In the English language, you may encounter words that sometimes overlap in meaning and are frequently interchanged even by native speakers and writers. This is the case with the words continual and continuous. Both terms originate from the word continue and are very closely related when it comes to meaning and use. This post will discuss the differences between the two so you may avoid confusion with using these words in the future.
The term continual is used as an adjective meaning “recurring in steady usually rapid succession,” “frequently recurring,” or “always happening.” The action does not occur ceaselessly but there is a regularity to it.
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On the other hand, the word continuous is used as an adjective meaning “marked by uninterrupted extension in space, time, or sequence” or “forming an unbroken whole; without interruption.” This is usually used to refer to actions like the beating of a person’s heart, the movement of planets in the solar system, and the flow of water in a river.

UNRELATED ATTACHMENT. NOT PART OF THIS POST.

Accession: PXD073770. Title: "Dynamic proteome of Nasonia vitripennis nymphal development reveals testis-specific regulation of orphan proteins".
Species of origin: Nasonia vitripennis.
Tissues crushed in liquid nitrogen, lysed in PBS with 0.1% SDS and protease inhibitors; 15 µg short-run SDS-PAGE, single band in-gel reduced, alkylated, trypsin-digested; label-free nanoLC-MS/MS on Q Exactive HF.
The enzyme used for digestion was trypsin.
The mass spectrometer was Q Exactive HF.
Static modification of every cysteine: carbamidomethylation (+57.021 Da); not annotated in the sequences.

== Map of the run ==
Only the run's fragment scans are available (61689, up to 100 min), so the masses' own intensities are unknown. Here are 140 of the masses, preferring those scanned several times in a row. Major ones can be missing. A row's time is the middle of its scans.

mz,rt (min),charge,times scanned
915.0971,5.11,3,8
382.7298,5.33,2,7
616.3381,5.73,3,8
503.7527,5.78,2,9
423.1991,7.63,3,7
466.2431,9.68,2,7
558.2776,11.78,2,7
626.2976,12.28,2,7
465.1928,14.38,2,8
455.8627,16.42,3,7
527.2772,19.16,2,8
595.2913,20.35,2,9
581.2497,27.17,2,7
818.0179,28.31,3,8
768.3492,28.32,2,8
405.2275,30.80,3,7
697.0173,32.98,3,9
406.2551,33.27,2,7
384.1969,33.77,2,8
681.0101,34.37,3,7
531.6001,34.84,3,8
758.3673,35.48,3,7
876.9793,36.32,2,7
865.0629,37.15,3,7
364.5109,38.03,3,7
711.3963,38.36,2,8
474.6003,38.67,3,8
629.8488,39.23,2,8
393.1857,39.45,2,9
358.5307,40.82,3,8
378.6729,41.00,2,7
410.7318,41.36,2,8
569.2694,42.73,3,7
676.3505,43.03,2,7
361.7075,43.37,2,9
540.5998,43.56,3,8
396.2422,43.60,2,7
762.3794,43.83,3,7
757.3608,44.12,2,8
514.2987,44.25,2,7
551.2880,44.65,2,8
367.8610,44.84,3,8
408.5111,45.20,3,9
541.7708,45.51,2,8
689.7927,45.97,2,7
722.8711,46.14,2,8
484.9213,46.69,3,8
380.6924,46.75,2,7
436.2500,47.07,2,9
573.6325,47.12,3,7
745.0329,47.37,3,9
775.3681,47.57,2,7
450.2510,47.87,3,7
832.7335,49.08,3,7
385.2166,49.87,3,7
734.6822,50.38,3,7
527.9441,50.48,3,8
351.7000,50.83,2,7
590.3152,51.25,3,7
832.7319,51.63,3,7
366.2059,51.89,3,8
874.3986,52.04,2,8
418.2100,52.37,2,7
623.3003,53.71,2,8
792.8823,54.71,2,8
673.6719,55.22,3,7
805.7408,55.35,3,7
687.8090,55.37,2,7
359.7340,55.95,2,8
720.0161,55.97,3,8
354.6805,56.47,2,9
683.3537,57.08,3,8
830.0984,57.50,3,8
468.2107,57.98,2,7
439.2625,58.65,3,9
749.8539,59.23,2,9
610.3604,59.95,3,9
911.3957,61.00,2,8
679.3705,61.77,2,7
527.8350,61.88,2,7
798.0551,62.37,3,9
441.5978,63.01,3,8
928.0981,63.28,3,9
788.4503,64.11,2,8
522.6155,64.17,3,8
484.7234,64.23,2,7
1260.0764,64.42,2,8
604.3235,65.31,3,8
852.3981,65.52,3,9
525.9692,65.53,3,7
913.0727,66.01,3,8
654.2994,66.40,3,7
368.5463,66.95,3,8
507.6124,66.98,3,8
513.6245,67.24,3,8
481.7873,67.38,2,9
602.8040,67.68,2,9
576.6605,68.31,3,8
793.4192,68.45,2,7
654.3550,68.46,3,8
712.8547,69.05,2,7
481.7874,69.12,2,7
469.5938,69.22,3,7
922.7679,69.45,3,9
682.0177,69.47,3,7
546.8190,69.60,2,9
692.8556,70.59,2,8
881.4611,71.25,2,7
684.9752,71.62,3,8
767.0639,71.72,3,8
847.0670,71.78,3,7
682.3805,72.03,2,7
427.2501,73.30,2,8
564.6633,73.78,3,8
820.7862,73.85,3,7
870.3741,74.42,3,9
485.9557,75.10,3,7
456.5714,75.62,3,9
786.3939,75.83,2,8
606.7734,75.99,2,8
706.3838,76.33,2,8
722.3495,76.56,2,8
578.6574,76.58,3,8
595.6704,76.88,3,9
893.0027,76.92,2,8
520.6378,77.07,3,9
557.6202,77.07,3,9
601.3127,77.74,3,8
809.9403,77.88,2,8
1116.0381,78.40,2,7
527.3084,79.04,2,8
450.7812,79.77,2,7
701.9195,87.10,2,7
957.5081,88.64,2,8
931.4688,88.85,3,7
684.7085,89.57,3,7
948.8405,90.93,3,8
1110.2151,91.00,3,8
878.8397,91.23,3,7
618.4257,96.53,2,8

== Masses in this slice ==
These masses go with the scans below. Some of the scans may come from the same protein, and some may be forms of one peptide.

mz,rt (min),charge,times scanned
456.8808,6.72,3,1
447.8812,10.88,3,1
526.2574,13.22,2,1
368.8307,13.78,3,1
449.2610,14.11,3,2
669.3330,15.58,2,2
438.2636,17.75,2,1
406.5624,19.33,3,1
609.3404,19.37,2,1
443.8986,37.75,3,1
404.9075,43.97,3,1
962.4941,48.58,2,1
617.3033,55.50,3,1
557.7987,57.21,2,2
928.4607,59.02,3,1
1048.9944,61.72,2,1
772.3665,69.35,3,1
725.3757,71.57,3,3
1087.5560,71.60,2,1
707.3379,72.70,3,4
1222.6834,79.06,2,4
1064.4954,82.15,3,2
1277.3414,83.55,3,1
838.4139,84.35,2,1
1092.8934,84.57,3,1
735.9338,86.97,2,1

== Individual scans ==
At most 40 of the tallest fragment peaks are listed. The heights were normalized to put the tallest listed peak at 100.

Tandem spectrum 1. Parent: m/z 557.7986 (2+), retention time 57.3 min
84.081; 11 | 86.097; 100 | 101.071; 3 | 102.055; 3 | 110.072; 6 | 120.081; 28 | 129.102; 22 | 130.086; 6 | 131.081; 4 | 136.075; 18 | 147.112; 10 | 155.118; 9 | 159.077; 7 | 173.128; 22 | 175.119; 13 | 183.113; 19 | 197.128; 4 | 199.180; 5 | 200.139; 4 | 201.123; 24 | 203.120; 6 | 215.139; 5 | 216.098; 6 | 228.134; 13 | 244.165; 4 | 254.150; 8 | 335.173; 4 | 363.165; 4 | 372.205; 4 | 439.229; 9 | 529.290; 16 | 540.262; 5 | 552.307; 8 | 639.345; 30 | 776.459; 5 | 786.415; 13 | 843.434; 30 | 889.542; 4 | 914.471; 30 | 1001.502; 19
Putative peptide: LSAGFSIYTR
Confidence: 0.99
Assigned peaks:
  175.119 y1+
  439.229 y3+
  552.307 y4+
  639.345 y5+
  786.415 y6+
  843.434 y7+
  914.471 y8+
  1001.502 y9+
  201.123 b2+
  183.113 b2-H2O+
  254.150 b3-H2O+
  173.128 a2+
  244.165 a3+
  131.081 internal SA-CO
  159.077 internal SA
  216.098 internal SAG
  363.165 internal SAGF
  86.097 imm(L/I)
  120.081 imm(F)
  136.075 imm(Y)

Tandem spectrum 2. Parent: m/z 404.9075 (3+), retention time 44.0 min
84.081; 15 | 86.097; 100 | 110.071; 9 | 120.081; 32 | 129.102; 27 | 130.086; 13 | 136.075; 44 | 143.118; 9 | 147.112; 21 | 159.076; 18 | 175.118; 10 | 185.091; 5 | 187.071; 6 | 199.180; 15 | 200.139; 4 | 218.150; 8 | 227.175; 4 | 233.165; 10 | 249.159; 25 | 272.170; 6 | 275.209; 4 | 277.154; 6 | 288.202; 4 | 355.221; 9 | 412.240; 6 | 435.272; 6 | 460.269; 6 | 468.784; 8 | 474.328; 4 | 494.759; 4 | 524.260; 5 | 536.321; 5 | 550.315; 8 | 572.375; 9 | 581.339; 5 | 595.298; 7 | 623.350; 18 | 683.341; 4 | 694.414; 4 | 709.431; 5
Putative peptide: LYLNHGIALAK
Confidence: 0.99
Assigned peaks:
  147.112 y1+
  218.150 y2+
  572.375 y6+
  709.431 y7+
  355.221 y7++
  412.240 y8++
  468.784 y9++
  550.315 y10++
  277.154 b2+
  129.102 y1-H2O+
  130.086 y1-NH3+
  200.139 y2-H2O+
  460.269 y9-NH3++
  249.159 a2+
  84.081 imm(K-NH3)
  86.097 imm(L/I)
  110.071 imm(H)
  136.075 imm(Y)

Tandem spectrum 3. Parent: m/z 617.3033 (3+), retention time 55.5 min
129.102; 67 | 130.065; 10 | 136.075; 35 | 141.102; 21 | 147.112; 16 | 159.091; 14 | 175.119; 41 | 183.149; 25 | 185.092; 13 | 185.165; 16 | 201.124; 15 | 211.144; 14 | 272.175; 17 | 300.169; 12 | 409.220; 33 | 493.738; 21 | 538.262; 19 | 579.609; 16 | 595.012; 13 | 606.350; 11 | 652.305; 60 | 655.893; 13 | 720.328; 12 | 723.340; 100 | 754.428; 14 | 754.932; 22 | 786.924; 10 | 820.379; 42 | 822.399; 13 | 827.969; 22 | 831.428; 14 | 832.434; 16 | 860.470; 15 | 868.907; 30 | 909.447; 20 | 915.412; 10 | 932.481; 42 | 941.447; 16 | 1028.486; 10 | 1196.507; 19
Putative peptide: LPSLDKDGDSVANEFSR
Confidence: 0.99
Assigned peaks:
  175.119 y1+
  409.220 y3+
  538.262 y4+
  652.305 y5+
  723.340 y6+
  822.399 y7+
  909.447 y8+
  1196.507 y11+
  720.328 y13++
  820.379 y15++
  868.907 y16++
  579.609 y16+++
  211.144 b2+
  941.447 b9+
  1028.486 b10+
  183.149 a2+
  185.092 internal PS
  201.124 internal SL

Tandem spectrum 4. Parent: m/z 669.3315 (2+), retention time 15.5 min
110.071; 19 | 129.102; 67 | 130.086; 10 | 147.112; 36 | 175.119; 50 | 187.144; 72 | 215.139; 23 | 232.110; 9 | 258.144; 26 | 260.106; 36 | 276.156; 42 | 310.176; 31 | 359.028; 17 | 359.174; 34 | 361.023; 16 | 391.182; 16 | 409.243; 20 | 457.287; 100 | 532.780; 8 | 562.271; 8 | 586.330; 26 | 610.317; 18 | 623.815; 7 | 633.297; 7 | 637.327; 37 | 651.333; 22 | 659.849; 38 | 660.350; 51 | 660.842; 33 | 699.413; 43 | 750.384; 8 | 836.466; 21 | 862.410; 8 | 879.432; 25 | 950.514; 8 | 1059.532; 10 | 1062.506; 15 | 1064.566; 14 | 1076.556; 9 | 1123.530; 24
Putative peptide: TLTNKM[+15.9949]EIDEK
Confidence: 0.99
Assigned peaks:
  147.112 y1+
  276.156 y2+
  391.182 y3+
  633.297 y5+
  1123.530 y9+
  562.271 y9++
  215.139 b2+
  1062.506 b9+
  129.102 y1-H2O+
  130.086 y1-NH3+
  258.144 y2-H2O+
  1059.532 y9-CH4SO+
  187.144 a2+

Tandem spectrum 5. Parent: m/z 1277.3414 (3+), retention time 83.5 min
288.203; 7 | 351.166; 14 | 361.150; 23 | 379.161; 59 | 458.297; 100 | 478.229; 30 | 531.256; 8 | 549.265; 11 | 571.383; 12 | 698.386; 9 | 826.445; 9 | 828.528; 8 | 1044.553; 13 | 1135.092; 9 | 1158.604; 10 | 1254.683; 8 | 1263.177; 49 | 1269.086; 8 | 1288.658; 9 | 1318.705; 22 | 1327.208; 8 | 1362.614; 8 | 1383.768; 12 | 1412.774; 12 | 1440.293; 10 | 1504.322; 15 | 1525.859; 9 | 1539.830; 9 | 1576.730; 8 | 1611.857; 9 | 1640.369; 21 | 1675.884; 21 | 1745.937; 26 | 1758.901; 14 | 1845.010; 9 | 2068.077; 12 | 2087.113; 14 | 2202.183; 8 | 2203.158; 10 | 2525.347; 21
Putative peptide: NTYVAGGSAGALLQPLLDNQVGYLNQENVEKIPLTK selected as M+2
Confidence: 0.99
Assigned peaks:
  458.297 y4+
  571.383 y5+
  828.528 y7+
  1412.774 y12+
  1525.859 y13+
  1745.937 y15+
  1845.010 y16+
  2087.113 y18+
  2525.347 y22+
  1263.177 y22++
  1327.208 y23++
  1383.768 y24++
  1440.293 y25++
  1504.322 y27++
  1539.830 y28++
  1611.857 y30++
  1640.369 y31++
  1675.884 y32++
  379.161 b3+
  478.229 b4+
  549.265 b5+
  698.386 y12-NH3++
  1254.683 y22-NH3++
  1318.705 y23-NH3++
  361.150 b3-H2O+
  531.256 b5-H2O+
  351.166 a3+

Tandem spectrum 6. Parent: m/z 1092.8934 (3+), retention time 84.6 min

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The confusion also extends to the words’ adverb forms continually and continuously, which are often mixed up by writers. The adverb continually means “repeated frequently in the same way.”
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Meanwhile, continuously as an adverb means “repeatedly without exceptions or reversals” or “without interruption or gaps.”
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Now that you have learned the differences between continual and continuous, it would be easier for you to determine which term to use in your sentence. Hopefully, this post helped you distinguish between these words and avoid further confusion in the future.